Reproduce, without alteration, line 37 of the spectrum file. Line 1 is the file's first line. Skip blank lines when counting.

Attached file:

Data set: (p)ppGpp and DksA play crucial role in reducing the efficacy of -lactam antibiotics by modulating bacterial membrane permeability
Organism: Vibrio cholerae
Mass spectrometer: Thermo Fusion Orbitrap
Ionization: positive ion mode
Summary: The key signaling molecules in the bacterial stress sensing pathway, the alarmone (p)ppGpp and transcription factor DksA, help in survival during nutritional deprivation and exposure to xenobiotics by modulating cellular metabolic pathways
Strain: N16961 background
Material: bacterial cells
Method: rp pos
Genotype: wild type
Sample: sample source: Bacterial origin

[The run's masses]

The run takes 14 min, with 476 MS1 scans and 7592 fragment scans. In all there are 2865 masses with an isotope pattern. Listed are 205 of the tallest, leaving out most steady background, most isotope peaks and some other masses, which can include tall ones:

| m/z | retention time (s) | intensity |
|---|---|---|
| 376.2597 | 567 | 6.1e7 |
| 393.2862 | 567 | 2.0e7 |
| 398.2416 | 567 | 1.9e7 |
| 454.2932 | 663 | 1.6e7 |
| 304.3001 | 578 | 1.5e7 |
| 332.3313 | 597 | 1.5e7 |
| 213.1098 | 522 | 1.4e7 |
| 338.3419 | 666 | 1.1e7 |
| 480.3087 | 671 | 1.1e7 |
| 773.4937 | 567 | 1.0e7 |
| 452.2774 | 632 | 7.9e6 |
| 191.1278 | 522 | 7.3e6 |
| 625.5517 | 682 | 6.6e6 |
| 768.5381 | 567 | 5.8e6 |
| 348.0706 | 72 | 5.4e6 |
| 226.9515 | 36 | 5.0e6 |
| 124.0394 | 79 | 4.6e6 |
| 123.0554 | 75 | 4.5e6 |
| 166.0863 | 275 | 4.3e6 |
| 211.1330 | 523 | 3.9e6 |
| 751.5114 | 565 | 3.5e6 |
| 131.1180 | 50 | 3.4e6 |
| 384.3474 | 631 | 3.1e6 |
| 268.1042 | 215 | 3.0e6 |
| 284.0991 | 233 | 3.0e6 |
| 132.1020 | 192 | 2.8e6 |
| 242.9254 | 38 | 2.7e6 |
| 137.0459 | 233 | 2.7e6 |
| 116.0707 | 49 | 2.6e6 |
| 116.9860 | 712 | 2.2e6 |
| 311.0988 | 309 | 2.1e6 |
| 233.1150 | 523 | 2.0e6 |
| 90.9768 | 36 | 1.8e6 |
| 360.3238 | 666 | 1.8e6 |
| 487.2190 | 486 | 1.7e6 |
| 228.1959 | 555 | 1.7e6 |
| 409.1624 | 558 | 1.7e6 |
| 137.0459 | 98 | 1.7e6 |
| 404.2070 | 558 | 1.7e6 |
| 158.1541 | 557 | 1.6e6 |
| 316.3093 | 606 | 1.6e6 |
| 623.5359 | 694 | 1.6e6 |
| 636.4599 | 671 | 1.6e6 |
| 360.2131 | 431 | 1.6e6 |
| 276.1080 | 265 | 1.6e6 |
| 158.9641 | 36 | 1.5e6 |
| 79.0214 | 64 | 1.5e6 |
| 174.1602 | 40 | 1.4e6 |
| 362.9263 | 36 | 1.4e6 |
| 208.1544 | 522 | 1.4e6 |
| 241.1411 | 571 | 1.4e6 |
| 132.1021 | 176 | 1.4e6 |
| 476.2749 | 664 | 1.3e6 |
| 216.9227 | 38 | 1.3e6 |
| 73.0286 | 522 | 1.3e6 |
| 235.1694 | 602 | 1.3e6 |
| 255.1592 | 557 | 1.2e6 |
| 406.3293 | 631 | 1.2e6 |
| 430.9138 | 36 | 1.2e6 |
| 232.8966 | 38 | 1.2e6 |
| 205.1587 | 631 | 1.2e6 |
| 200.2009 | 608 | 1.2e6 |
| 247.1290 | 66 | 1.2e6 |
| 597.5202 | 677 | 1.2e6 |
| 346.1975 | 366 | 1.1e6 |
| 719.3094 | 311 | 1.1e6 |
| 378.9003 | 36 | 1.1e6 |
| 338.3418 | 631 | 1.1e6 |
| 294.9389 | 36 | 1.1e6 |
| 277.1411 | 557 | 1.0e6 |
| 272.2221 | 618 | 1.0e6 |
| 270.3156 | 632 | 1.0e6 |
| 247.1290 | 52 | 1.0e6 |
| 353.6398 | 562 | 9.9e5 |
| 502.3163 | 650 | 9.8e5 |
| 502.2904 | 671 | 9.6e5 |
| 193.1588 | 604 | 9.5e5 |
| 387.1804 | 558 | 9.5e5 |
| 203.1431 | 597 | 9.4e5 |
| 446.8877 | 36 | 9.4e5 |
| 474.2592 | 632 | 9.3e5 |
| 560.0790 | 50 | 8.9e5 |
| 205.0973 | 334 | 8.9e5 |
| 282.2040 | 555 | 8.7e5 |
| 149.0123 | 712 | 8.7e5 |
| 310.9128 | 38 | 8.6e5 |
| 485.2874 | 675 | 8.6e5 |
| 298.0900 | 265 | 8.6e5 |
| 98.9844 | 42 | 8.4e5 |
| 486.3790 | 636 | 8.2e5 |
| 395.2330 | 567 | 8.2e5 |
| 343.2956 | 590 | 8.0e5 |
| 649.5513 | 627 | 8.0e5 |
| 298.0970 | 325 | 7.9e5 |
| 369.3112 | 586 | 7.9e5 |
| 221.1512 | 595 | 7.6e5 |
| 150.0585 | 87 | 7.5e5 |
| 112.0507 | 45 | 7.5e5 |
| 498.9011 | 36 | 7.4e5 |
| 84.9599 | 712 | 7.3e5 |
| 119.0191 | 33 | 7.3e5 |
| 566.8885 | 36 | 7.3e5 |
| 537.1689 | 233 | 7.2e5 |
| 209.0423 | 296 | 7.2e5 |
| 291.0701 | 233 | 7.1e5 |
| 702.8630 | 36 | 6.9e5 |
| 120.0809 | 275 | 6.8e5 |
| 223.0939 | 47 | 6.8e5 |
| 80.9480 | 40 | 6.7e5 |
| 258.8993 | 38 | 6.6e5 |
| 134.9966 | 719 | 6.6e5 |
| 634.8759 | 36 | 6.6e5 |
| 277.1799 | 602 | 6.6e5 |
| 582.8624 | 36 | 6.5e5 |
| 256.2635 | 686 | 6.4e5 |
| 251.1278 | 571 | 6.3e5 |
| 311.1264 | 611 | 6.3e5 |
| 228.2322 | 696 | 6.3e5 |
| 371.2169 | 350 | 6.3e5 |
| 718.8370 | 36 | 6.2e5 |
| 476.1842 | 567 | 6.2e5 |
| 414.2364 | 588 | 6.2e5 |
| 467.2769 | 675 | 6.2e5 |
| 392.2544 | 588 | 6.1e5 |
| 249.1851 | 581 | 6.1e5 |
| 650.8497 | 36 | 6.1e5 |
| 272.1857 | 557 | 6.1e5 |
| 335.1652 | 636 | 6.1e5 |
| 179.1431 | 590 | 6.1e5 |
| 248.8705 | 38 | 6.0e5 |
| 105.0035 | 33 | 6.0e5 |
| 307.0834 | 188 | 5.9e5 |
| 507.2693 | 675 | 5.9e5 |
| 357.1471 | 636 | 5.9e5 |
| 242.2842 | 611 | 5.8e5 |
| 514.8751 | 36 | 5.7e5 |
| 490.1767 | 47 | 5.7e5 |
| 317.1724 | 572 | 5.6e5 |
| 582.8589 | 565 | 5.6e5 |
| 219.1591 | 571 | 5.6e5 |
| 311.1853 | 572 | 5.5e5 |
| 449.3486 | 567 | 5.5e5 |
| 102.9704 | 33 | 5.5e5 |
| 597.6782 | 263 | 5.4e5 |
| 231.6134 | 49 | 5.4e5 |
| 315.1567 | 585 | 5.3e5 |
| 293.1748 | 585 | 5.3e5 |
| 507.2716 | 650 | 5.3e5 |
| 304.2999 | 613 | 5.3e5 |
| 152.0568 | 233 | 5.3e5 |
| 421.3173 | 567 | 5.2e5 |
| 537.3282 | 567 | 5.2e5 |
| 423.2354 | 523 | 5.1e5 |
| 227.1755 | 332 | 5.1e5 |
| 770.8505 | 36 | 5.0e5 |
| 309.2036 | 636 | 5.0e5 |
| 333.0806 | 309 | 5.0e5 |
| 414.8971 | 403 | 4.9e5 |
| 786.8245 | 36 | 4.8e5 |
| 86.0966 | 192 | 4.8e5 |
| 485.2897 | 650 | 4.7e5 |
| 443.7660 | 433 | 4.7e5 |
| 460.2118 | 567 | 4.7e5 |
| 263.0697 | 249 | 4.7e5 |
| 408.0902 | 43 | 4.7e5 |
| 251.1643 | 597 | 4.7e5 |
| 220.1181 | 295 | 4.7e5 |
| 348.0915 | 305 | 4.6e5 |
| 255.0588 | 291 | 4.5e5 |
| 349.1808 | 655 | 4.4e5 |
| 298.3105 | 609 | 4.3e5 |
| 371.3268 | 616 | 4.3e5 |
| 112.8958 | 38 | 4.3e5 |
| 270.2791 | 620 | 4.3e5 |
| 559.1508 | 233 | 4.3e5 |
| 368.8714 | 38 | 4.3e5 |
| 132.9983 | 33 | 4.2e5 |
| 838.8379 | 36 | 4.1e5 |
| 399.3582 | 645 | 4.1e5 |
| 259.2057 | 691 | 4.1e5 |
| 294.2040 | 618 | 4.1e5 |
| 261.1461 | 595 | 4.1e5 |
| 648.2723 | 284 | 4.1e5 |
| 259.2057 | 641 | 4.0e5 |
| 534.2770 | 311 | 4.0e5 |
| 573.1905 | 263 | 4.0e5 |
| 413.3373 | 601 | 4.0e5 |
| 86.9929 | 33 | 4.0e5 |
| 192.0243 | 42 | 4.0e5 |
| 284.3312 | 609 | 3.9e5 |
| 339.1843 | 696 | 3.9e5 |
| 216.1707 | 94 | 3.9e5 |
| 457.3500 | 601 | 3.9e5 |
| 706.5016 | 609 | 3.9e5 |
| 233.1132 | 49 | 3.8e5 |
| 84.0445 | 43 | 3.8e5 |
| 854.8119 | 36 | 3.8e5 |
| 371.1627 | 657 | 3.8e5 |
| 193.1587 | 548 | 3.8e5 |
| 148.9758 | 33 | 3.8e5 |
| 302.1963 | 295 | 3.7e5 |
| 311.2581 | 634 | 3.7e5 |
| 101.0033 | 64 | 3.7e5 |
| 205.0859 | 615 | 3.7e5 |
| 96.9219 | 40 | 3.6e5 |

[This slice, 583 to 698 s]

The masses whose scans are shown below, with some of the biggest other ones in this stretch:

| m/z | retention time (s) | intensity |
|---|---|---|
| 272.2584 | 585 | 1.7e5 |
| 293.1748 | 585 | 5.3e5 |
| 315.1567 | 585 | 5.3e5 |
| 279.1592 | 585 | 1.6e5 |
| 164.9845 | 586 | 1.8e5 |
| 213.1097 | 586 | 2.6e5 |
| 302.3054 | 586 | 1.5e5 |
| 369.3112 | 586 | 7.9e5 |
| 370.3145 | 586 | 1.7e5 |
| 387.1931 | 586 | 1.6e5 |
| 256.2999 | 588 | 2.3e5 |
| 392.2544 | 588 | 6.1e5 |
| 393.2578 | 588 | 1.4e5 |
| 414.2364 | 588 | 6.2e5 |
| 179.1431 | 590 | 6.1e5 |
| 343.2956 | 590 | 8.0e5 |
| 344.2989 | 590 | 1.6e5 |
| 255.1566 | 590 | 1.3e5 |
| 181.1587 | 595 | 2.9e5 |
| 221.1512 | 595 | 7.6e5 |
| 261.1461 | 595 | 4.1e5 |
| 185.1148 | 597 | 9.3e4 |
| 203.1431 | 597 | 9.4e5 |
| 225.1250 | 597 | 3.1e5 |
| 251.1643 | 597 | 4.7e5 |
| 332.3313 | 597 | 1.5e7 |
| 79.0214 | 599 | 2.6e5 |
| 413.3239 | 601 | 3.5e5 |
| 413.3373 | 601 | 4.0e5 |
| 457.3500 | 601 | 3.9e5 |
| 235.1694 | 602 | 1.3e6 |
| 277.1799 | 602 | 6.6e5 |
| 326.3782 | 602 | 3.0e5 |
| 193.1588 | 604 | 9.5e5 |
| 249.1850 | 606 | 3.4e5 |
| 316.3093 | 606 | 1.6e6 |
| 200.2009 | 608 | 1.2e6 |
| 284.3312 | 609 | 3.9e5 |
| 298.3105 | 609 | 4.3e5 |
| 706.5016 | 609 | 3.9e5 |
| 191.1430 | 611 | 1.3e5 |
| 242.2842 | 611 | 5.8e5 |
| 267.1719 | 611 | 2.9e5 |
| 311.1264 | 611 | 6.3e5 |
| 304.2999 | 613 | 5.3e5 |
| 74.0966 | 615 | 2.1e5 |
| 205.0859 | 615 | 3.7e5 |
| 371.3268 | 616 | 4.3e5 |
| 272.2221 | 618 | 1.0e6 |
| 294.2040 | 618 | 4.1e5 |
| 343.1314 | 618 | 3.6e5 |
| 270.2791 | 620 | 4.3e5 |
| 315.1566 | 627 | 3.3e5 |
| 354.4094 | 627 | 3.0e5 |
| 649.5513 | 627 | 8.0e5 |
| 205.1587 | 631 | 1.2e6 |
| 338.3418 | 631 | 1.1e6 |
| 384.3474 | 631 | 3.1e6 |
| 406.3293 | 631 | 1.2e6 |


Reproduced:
| 384.3474 | 631 | 3.1e6 |